This is where collaboration among stakeholders is critical. Private businesses are still the primary source of investment in a food system. The public sector can assure food quality and safety, distribute in social safety nets, or provide financial incentives such tax credits or consumer subsidies. Multilaterals and NGOs can ensure that Myanmar incorporates lessons learned from other fortification campaigns around the world.
PATH’s work to convene stakeholders and to leverage collective knowledge has led to an innovative product that can fit into Myanmar’s changing health landscape. As gaps between sectors narrow and collaboration deepens, the possibilities to reduce malnutrition and improve health in Myanmar will continue to grow.
 Scaling Up Nutrition. Nutrition and the Sustainable Development Goals.
 Development Initiatives, 2017. Global Nutrition Report 2017: Nourishing the SDGs.
 PATH. 40 years of impact.
 RWFG December 2017 Meeting Notes.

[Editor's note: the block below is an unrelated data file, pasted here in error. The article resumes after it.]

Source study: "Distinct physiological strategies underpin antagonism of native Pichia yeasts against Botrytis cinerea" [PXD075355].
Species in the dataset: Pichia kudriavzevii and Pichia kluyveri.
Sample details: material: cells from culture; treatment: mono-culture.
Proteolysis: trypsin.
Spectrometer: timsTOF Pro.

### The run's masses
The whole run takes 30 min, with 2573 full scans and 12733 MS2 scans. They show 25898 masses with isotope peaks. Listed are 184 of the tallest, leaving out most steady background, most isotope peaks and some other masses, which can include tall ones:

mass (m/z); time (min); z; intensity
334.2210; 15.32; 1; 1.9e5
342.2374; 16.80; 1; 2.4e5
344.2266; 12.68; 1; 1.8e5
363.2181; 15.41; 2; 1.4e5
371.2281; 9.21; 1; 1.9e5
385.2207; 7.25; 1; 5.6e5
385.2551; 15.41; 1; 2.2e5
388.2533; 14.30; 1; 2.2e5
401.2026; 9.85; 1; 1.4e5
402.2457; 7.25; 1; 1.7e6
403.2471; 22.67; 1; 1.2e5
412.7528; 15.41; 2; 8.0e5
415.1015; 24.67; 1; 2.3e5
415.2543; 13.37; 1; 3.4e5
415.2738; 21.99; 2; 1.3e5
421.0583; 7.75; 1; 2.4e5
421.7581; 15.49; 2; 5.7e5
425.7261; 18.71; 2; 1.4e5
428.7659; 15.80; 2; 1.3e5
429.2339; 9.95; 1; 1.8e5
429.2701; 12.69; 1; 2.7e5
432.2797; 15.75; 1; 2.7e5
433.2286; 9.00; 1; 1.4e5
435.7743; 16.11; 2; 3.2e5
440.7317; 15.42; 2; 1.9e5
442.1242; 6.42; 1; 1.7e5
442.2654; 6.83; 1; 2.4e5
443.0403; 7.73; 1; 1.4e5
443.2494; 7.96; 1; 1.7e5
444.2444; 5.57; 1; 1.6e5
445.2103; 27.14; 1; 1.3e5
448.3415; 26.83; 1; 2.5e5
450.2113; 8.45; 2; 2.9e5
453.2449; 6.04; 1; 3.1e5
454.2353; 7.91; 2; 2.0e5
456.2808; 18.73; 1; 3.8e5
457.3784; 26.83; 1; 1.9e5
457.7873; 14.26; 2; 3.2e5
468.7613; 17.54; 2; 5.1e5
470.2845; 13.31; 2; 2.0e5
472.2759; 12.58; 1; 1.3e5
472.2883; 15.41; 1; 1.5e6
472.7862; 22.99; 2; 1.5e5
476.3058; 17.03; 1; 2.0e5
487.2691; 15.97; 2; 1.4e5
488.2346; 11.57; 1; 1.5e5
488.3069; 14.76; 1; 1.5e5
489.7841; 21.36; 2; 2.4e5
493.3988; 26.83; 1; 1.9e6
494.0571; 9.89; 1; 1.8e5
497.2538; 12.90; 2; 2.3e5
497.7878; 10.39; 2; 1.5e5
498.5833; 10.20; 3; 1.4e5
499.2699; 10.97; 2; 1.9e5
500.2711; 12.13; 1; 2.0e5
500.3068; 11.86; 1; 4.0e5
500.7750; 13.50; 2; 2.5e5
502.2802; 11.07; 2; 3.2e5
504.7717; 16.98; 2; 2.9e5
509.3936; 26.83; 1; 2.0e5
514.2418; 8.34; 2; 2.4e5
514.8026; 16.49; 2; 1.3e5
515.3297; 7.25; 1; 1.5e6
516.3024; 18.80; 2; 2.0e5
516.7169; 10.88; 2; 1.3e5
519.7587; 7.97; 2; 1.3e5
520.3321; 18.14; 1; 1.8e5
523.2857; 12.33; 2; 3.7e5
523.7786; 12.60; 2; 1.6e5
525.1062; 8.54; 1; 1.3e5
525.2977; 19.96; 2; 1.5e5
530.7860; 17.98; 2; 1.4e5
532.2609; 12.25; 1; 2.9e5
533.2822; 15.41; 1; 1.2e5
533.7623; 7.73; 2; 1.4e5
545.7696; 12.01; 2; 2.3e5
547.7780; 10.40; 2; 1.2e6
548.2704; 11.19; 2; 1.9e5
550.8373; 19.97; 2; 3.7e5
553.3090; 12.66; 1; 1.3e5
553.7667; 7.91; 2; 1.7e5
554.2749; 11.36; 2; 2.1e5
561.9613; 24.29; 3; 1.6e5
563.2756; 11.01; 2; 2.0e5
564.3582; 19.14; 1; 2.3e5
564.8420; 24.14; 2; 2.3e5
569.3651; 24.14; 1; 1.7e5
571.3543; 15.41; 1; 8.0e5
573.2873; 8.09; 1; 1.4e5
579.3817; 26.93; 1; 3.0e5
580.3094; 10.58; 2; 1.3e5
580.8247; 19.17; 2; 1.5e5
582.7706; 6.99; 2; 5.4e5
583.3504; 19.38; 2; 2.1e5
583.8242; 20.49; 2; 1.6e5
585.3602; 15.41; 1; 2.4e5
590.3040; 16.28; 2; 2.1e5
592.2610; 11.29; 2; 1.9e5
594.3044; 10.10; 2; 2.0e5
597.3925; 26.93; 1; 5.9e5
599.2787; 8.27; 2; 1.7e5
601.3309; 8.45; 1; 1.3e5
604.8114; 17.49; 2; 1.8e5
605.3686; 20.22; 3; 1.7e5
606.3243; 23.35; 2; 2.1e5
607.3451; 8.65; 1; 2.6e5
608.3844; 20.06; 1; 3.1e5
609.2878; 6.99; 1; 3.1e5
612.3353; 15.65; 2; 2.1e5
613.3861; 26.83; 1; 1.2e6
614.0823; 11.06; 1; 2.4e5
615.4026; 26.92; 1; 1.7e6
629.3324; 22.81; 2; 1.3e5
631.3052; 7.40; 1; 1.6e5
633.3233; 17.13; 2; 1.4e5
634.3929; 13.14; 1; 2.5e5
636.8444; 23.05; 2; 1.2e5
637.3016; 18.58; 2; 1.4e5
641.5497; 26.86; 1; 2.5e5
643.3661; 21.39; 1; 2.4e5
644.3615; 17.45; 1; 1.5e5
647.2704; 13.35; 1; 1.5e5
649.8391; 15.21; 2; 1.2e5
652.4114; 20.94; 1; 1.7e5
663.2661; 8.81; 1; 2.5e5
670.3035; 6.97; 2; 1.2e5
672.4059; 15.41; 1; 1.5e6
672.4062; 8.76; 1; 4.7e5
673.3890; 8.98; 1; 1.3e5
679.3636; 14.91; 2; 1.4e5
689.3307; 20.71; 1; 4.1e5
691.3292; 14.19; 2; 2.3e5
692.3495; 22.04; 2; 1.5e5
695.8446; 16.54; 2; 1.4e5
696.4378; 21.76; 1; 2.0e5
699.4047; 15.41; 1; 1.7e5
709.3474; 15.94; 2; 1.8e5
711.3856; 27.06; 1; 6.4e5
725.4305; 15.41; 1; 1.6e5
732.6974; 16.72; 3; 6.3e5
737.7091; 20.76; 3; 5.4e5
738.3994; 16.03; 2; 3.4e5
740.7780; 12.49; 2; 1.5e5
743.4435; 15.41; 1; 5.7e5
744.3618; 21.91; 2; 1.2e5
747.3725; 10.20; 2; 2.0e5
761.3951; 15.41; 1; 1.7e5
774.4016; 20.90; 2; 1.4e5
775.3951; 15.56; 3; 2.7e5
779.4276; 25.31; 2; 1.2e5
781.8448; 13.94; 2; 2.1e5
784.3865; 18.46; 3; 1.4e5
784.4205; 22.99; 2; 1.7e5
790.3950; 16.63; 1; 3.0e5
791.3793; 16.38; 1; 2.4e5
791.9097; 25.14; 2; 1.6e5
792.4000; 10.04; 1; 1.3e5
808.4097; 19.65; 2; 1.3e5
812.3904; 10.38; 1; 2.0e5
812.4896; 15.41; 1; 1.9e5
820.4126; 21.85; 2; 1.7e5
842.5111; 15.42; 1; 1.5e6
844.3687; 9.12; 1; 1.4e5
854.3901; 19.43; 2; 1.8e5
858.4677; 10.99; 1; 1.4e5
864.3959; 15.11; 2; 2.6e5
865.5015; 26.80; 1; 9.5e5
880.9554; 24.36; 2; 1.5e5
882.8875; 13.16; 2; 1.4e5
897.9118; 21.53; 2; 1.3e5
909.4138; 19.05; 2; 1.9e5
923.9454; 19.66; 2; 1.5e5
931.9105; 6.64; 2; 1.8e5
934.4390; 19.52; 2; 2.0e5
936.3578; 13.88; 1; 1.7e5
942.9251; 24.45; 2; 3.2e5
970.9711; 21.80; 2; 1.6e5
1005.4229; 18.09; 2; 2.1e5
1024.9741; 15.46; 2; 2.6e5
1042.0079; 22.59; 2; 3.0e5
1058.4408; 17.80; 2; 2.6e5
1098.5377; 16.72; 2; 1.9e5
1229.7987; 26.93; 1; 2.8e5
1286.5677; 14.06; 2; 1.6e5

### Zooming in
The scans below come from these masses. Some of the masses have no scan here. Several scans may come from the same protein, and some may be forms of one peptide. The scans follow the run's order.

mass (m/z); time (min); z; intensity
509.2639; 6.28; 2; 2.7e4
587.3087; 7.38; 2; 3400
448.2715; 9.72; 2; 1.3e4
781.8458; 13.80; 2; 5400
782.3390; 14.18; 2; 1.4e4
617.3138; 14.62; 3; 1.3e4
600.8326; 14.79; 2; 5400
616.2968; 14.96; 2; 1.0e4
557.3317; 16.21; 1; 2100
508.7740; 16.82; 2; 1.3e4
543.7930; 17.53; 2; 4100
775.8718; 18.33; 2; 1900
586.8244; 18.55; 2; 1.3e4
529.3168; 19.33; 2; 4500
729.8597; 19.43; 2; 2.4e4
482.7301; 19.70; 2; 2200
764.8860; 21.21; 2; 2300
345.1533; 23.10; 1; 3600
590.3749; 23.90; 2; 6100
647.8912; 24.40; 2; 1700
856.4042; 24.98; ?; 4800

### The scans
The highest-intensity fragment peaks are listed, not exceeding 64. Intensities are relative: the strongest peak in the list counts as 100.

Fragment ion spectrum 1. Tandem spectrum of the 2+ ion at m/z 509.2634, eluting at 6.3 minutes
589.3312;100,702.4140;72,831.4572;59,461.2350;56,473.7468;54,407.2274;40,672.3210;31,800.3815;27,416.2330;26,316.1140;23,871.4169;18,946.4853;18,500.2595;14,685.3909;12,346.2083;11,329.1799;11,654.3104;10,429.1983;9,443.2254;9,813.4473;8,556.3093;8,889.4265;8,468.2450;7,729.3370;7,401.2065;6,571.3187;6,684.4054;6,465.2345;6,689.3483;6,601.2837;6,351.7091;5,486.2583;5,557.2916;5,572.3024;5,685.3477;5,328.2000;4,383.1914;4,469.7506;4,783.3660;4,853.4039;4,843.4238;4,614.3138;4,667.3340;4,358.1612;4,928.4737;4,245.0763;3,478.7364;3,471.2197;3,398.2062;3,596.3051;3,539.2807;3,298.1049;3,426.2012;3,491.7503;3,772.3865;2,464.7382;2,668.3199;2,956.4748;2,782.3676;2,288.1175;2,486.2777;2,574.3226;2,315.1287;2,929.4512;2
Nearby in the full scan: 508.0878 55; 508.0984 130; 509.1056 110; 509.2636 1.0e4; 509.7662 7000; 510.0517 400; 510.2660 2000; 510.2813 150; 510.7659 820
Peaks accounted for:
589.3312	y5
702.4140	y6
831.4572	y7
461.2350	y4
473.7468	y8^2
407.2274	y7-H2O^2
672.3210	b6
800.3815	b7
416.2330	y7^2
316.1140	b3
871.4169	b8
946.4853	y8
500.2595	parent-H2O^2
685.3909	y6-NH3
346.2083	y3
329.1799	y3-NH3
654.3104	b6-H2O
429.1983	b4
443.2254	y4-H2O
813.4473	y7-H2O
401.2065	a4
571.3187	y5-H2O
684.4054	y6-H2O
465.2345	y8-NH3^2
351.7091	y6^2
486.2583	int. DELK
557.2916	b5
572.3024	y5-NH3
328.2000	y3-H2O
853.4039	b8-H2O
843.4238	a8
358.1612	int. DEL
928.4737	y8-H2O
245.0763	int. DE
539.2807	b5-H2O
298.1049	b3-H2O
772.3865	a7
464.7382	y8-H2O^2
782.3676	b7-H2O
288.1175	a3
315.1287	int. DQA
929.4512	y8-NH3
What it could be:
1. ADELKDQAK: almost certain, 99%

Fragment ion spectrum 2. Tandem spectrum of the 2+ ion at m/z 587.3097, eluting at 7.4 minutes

World Bank Group, 2016 Rice sector development and poverty reduction in the greater Mekong subregion. Table 1: The importance of rice in GMS countries.
  World Bank Group, 2016 Rice sector development and poverty reduction in the greater Mekong subregion.. Table 31: Macro- and micro-nutrients of rice.
 Myanmar Demographic and Health Survey 2015-216
 World Bank, 2017. An analysis of poverty in Myanmar.
 Haddad, L. GAIN. October 2017. Why isn’t there more research on public-private engagements in nutrition?
Catherine May completed her Hilton Prize Coalition Fellowship with the Nutrition Innovation team at PATH in 2017. She is now working toward her Master’s Degree in Public Administration at the Evans School of Public Policy & Governance at the University of Washington.